The parks are also proving their worth in establishing flows. In 2001, Golden won a decision from the Colorado Supreme Court guaranteeing minimum flows for its park, creating a new fork in the state’s water-rights landscape. The result was precedent-setting, with its newly coined Recreational In-channel Diversion (RICD) water right establishing for the first time that recreation can be as beneficial a use of water as agriculture, industry and development.

“That decision was the big breakthrough for recreational water rights cases,” said water attorney Steve Bushong of Denver’s Porzak, Browning and Bushong, which has since represented, and won, similar settlements for parks in Vail, Steamboat Springs, Gunnison, and Chaffee County. “These municipalities are just trying to protect their investment, and it’s the water parks that provide the diversion and control necessary to meet the right’s requirements. It’s the new West, showing that recreation has come of age.”

Often, several entities come together for a water park project. A course in Pueblo, CO, was built as a fish passage by the Army Corps of Engineers, with recreation a coincidental byproduct. Buena Vista’s South Main Project Upstream is a partnership between the town, a local land developer and GoCo Lottery grant. A kayak course on the North Platte in Casper, WY, was funded by British Petroleum as an environmental remediation package, and in Reno, NV, a partnership between local casinos and the city.

Partnerships like these have also come together on a much broader scale for larger, recirculating projects that include adjustable wave features, George Jetson-like conveyor belts that carry paddlers back to the top, large pumps to recirculate water, and a daily fee for users.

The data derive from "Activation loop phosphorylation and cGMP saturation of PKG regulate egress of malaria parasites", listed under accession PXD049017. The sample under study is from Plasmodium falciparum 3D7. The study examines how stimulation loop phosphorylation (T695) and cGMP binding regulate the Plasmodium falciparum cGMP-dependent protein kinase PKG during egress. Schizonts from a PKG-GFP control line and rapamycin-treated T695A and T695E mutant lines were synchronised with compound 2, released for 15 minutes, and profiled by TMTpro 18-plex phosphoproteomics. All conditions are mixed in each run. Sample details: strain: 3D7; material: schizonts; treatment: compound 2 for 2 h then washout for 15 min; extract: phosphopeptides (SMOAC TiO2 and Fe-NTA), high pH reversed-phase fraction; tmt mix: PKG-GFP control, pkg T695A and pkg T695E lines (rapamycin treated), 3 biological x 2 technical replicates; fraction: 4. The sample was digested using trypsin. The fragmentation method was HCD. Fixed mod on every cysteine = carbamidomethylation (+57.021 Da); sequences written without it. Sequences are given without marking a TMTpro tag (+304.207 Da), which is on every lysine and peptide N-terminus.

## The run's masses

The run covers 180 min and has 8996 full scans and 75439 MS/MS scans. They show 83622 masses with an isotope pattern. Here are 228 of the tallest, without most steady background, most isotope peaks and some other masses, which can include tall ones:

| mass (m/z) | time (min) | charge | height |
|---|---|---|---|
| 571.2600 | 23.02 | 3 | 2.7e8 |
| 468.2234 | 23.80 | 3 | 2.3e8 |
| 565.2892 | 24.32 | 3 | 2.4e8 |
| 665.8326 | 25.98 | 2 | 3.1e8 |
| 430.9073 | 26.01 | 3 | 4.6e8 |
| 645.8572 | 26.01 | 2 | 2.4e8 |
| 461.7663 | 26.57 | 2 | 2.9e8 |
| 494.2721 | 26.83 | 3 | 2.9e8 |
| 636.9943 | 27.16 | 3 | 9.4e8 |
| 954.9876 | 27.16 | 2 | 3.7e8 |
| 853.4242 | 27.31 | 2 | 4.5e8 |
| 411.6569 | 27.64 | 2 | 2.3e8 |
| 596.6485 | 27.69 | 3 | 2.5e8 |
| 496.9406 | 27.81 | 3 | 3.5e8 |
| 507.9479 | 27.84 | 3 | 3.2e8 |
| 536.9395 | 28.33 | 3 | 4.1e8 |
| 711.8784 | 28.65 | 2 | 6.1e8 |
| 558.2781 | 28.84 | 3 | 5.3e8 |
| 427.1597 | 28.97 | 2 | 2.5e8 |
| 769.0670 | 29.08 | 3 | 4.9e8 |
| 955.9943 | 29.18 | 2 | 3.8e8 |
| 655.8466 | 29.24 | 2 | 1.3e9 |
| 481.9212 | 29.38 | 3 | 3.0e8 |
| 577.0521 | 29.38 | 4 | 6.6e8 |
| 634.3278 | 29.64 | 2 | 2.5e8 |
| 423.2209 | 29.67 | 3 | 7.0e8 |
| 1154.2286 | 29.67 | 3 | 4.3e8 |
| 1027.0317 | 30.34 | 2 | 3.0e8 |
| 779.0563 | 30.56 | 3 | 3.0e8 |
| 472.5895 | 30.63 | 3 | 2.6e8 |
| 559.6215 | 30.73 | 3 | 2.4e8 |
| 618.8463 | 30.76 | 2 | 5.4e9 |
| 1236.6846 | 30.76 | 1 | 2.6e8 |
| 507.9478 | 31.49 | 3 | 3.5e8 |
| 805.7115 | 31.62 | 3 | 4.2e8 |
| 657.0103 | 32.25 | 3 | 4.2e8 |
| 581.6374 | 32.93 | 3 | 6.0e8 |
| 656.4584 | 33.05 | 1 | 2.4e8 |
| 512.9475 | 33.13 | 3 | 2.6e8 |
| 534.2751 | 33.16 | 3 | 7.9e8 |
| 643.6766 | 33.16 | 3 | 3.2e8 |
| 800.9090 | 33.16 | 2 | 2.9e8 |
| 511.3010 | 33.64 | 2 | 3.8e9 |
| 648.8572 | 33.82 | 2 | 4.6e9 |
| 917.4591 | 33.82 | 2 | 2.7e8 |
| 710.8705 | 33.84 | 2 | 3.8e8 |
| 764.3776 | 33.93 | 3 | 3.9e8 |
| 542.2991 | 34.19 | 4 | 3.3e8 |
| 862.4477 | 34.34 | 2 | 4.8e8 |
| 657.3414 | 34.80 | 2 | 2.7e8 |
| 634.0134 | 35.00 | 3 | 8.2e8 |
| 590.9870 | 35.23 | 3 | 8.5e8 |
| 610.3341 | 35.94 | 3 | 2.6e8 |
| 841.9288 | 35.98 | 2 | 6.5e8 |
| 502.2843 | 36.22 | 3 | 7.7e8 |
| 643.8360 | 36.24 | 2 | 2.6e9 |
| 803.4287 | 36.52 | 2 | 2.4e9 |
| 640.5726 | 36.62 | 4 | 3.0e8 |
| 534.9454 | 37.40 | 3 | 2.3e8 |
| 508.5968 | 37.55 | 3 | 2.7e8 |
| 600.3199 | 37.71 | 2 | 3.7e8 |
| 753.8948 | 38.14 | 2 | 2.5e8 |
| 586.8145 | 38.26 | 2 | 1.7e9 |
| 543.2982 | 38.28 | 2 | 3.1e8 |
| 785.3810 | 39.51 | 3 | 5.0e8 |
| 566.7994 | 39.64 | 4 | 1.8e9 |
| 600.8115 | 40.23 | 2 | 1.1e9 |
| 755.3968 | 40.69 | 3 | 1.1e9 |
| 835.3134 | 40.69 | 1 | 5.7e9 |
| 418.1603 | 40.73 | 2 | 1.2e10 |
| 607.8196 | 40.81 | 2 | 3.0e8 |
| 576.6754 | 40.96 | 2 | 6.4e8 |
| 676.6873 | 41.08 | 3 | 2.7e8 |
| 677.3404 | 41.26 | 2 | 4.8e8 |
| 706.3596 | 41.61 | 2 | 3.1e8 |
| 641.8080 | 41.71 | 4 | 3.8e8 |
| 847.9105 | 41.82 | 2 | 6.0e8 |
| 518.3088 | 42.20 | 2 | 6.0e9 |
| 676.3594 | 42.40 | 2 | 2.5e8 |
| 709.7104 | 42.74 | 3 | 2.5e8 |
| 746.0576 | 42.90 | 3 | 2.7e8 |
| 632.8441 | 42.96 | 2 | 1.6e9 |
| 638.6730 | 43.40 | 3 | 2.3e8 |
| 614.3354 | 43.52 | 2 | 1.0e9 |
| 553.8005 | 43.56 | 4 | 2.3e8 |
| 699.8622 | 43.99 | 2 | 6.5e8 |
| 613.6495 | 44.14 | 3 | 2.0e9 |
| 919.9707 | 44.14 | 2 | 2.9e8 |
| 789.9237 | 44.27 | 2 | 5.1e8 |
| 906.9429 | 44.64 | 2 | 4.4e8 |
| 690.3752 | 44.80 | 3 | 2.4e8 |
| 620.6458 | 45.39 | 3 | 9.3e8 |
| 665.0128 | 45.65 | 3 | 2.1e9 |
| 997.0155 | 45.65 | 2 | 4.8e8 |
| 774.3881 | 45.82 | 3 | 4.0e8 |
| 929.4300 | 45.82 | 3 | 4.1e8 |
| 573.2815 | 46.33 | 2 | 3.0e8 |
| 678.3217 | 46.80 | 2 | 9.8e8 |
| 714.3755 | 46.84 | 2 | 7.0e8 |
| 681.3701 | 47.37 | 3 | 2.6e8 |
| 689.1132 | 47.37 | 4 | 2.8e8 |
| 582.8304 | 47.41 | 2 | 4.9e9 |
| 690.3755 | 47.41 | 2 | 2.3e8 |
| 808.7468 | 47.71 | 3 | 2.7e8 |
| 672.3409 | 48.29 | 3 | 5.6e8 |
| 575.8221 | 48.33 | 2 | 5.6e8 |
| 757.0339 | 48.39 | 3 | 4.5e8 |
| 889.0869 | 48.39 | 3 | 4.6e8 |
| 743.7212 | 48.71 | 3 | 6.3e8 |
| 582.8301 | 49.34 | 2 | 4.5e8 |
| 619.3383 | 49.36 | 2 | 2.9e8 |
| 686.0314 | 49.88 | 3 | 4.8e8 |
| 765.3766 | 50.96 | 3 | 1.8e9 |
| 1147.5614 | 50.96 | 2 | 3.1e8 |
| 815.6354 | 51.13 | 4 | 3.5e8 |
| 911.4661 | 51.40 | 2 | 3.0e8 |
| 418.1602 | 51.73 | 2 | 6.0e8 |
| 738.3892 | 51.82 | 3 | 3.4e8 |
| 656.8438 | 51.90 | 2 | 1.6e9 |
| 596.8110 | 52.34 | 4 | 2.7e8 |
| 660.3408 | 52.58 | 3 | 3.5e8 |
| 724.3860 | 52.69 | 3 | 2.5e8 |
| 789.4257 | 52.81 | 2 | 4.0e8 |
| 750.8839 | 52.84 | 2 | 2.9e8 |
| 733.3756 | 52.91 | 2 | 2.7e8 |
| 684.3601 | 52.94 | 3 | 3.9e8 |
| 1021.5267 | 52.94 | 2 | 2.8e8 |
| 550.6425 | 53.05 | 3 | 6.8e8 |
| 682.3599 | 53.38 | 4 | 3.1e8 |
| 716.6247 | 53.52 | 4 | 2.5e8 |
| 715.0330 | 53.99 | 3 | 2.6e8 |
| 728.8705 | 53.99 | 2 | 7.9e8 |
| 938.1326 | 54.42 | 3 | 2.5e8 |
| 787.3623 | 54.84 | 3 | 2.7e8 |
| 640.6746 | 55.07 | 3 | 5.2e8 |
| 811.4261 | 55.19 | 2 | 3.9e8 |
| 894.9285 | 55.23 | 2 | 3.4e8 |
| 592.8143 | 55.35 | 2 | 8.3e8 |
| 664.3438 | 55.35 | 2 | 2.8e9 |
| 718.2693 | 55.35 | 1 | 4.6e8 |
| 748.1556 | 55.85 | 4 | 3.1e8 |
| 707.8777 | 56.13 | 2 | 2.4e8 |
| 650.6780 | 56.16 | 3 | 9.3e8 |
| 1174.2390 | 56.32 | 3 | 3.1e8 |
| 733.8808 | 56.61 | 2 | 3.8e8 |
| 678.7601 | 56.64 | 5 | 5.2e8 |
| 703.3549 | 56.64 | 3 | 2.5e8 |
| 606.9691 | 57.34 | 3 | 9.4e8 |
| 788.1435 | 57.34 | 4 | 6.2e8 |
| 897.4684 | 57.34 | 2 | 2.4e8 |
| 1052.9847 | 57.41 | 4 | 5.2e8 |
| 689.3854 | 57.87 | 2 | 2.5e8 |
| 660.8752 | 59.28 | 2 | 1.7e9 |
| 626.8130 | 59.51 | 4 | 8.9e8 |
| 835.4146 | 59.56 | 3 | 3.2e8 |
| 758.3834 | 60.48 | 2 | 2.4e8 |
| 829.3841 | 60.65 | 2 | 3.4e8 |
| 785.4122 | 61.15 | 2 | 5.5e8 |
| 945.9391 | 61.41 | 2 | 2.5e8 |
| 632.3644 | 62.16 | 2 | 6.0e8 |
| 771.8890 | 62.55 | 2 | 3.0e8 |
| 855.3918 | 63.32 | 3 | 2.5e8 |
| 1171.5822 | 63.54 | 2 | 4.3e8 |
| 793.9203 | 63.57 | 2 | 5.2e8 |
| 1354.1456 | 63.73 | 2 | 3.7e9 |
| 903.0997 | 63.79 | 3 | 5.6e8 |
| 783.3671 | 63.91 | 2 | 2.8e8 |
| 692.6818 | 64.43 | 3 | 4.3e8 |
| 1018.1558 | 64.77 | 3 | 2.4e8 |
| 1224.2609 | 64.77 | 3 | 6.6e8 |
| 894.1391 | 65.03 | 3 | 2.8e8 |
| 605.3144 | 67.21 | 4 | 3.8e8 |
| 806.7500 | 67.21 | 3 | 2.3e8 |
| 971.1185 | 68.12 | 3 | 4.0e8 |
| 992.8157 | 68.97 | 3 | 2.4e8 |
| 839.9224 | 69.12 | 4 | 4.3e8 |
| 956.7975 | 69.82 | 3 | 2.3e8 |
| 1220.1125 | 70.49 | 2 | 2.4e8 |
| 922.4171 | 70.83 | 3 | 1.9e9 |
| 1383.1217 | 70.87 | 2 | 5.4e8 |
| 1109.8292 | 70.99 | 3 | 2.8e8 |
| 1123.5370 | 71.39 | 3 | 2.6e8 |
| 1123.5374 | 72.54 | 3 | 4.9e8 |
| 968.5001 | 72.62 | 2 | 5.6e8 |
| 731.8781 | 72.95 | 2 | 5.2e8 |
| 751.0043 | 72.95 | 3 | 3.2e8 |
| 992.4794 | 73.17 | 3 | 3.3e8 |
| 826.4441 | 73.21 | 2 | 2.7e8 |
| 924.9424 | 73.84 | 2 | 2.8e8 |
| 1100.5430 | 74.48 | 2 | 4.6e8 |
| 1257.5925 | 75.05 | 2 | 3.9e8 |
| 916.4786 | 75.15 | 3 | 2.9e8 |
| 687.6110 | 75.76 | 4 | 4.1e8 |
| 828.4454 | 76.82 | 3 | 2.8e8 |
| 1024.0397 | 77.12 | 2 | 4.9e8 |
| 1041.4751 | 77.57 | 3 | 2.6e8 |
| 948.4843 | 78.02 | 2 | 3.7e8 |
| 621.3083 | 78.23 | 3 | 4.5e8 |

In chronological order of construction, these courses include the $23 million Adventure Sport Center in McHenry, MD; $37 million National Whitewater Center in Charlottesville, NC; and RiverSports Rapids Center in Oklahoma City, OK completed in 2015. These courses will soon be joined by the country’s fourth recirculating course, the $50 million Montgomery Whitewater Park in Montgomery, AL, which broke ground June 10, will open in 2023. Designed by S20 Design, the 120-acre recreation and entertainment complex will offer commercial rafting, a recreational passage, serve as a venue for elite World Cup competitions, and offer rock climbing, zip lines, bike trails, shipping, beer gardens and more.

“It’s the type of forward-thinking, quality-of-life project that will grow our population base, attract new visitors and create additional revenues,” said Montgomery County Commission Chairman Elton Dean. “We look forward to it being the destination hotspot and a deciding factor for new residents to call Montgomery home.”